Sadly, though, what unites the British passport control workers with their American peers is their employer: the public sector. Far too few public sector workers are incentivized to be either efficient or courteous. Instead, they simply clock in and clock out.

I know it may not play well in state capitals such as Madison or Trenton, but here's a vote for making public sector workers experience what their customers endure. It'll not only improve productivity, it'll enhance their countries' images and reputation. And, as I said, I have a solution. And, oh, how I'd love to engineer a role reversal and place that passport control agent at the rear of a 300-person line. I'd like to see how he likes waiting 90 minutes before I deign to review his papers. 'So, who's next in line? Hurry up sir, please, my shift's about to end.

15 thoughts on “Rule Britannia? Not when it comes to customer service

  1. Good stuff, Ghost. There are definitely private sector customer service nightmares. Comcast comes immediately to mind. Competition is what will change poor customer service in the private sector. If my competitor is delighting customers and taking them away from me, I’ll incentivize my front-line employees. The bottom line here is literally the bottom line.

  2. I doubt any airport’s passport control is world class, Sue. My intent was to make two points:
    1) The disconnect between the brand promise made by the cheery, uplifting UK adverts and placards greeting one as he deplanes at Heathrow vs. the horrific, actual customer experience at passport control.
    2) The sad fact that government workers worldwide care very little, if at all, about the customer experience. In fact, public sector customer service is an oxymoron.

  3. And beyond incentives, I would also recommend the introduction of weekly assignment-sheet meetings. That should straighten out any inattentive employee in a jiffy.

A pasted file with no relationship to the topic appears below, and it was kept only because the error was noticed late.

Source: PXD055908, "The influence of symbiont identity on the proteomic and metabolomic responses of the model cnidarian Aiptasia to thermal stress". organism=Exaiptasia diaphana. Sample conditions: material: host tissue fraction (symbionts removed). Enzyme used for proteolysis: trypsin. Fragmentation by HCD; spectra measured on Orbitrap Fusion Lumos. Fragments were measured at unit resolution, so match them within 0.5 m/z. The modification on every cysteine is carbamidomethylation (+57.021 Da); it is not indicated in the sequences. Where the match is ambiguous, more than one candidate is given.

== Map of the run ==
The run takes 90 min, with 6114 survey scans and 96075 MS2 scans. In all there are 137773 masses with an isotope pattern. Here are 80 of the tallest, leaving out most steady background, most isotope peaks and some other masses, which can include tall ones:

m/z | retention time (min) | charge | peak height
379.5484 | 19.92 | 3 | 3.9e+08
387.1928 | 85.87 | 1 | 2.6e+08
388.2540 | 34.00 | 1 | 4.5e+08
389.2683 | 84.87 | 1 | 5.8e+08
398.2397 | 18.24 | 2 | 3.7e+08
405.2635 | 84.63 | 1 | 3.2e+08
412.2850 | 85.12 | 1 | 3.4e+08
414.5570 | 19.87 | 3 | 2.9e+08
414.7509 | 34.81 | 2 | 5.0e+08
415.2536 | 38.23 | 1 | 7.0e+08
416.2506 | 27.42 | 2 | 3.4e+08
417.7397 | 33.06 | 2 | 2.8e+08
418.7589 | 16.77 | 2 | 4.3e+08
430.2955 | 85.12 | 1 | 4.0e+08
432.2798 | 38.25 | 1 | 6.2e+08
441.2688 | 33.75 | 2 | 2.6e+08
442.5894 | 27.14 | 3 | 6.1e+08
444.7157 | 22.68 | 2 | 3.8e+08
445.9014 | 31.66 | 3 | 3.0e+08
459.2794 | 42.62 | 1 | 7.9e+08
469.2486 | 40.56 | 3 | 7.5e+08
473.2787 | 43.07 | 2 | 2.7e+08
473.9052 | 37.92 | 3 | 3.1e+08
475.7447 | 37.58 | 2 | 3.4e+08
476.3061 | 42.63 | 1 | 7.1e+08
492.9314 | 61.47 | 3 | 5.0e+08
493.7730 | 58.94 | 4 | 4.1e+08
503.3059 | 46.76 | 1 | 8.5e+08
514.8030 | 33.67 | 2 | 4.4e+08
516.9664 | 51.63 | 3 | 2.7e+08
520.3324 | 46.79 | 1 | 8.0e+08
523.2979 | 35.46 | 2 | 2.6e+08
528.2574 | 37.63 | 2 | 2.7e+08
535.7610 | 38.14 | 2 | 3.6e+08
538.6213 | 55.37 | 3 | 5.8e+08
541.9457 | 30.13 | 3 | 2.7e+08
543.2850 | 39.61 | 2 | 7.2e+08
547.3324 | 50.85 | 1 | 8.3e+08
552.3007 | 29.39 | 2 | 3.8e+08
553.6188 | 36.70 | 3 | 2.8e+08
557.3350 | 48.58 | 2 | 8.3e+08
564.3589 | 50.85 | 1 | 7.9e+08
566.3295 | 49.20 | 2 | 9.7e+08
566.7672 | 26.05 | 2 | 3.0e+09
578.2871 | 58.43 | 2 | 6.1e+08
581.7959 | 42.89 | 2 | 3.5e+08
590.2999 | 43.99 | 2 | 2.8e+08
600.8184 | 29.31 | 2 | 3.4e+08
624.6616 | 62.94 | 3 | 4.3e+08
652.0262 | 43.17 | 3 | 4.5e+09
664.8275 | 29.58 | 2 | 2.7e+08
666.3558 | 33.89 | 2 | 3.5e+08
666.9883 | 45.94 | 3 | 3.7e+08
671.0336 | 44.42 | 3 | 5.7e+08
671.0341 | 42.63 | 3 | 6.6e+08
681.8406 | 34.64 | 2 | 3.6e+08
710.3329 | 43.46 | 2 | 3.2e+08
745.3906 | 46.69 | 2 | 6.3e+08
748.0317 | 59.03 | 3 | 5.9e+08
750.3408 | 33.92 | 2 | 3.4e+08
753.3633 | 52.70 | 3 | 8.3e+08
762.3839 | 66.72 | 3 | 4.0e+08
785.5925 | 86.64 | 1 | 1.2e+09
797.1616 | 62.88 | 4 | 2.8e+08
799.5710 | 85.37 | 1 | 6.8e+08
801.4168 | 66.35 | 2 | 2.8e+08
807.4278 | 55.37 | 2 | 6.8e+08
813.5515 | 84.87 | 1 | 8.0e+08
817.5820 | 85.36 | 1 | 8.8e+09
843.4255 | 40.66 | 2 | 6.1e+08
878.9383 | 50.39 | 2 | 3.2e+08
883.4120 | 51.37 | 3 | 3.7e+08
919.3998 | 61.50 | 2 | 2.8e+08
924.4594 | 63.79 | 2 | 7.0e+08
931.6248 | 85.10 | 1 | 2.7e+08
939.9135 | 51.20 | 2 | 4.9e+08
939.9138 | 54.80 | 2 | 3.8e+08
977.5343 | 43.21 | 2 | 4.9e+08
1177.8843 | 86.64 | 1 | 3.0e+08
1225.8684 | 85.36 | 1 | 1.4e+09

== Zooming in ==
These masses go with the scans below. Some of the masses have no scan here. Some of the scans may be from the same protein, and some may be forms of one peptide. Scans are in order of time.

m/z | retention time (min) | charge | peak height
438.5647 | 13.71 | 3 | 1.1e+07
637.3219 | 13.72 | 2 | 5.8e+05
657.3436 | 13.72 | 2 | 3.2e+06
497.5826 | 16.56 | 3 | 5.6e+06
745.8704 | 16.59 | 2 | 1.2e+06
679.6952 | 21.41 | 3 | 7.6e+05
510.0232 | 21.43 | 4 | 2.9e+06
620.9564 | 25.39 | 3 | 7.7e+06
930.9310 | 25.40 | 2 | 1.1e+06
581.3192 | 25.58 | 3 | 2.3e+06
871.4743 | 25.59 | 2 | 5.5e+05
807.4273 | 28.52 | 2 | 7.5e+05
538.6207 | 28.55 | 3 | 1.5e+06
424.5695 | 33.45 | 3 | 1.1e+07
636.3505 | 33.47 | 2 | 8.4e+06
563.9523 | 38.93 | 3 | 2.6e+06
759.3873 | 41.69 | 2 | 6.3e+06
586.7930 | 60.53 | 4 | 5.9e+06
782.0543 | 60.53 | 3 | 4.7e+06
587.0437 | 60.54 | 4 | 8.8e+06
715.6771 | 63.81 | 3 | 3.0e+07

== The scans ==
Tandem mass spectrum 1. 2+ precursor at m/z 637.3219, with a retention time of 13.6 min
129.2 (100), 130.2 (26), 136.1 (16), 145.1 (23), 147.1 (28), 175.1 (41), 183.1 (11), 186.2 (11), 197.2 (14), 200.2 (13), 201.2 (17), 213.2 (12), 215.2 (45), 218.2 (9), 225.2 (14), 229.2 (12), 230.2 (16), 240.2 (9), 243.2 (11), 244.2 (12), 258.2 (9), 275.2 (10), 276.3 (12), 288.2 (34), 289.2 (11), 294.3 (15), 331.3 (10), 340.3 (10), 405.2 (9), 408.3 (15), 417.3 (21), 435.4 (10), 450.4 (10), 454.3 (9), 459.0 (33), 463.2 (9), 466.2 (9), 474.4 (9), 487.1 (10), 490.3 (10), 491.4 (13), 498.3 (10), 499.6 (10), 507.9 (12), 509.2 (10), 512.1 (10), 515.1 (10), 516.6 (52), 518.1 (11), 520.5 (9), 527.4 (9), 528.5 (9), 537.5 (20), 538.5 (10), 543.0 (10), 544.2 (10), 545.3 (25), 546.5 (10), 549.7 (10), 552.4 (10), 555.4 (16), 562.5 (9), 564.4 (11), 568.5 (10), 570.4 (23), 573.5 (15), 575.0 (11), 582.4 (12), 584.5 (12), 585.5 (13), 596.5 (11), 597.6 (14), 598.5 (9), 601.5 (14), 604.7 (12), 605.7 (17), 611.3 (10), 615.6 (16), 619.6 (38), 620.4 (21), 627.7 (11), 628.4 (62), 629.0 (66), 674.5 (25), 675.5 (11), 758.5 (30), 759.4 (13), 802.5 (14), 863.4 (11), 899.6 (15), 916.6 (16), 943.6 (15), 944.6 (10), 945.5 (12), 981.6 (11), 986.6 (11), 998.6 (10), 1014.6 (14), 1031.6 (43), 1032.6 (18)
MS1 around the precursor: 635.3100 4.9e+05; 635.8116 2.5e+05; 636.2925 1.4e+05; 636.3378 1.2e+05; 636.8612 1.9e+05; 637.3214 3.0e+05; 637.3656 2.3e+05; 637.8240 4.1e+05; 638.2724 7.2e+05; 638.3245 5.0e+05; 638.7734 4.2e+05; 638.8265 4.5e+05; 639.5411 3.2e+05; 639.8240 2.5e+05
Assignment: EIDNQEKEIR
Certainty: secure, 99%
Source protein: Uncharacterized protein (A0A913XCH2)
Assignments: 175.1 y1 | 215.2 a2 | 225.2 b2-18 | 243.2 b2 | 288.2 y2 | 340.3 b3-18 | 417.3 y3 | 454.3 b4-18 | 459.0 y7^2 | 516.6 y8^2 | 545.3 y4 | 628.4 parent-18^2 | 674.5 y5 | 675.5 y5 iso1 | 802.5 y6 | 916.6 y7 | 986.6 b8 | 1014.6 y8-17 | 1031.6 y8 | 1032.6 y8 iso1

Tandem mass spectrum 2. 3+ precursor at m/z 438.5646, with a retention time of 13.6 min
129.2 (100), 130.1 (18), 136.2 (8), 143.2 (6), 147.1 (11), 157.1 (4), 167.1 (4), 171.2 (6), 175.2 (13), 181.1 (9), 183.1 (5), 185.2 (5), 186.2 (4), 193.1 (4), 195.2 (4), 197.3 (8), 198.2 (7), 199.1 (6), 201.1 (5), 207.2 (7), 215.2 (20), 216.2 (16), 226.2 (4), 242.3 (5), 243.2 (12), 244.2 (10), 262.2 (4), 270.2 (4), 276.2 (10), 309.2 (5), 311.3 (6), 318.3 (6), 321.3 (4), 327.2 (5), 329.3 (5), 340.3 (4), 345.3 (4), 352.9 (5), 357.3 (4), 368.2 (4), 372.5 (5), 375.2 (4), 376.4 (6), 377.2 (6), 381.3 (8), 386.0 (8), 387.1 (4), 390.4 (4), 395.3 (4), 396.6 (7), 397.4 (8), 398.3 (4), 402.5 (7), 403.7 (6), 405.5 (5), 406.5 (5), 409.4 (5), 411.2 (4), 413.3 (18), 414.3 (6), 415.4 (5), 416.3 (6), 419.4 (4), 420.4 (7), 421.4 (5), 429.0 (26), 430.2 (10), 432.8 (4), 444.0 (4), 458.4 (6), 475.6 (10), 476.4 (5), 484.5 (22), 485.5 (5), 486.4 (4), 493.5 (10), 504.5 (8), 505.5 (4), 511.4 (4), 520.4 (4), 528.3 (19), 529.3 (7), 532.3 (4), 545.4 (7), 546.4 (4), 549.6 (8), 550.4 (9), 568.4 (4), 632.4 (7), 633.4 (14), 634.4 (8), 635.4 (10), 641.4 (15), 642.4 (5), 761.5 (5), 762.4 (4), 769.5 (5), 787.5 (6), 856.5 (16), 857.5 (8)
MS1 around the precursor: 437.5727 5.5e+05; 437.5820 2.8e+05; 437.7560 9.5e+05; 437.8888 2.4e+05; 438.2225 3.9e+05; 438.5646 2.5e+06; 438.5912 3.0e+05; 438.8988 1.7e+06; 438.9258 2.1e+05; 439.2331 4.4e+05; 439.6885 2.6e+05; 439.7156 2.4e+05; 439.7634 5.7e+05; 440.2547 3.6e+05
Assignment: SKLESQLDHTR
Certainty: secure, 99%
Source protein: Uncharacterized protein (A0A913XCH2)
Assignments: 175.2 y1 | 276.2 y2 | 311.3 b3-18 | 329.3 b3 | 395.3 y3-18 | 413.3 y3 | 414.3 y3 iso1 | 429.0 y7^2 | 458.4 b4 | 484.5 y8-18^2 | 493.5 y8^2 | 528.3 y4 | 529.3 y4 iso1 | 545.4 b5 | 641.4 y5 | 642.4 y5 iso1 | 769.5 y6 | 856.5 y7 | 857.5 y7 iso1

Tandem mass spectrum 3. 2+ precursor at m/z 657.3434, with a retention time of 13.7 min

4. I must say that there are a lot of employees — in both public and private sector — who aren’t paid to care. To be sure, the cashier at the grocery store makes it abundantly clear that she’ll be making the same wage, regardless of whether I’m happy enough to come back to the store or not. Her motto seems to be, “I’m going to be here for the next eight hours — and I don’t see any reason why you shouldn’t, either.”
    The problem in the public (and many positions in the private) sector is a lack of incentive. Privatizing doesn’t necessarily solve this, either. I deal with a lot of government regulators, and I find the only power they possess is in the seemingly arbitrary decision whether to enforce the law or ignore it. Sometimes, it’s a matter of convenience, sometimes it’s a matter of principle — but it’s almost always about power. What we need to do is reconfigure the system to build in incentives. Taking it private will likely lead to similar (but different) issues as the business mindset looks to maximize profits, which, depending on the situation, can be harmful in and of itself.

  5. I have to ask if you think our NY JFK TSA is any better. I have traveled to London frequently in the past and have never had an experience like yours. In NY though, it’s pretty much every time.

  6. Great anecdotes. The one common denominator is government service. Public sector employees aren’t paid to care. And, that’s why they treat one and all like yesterday’s newspaper. I say we privatize the entire system and hold passport control agents accountable.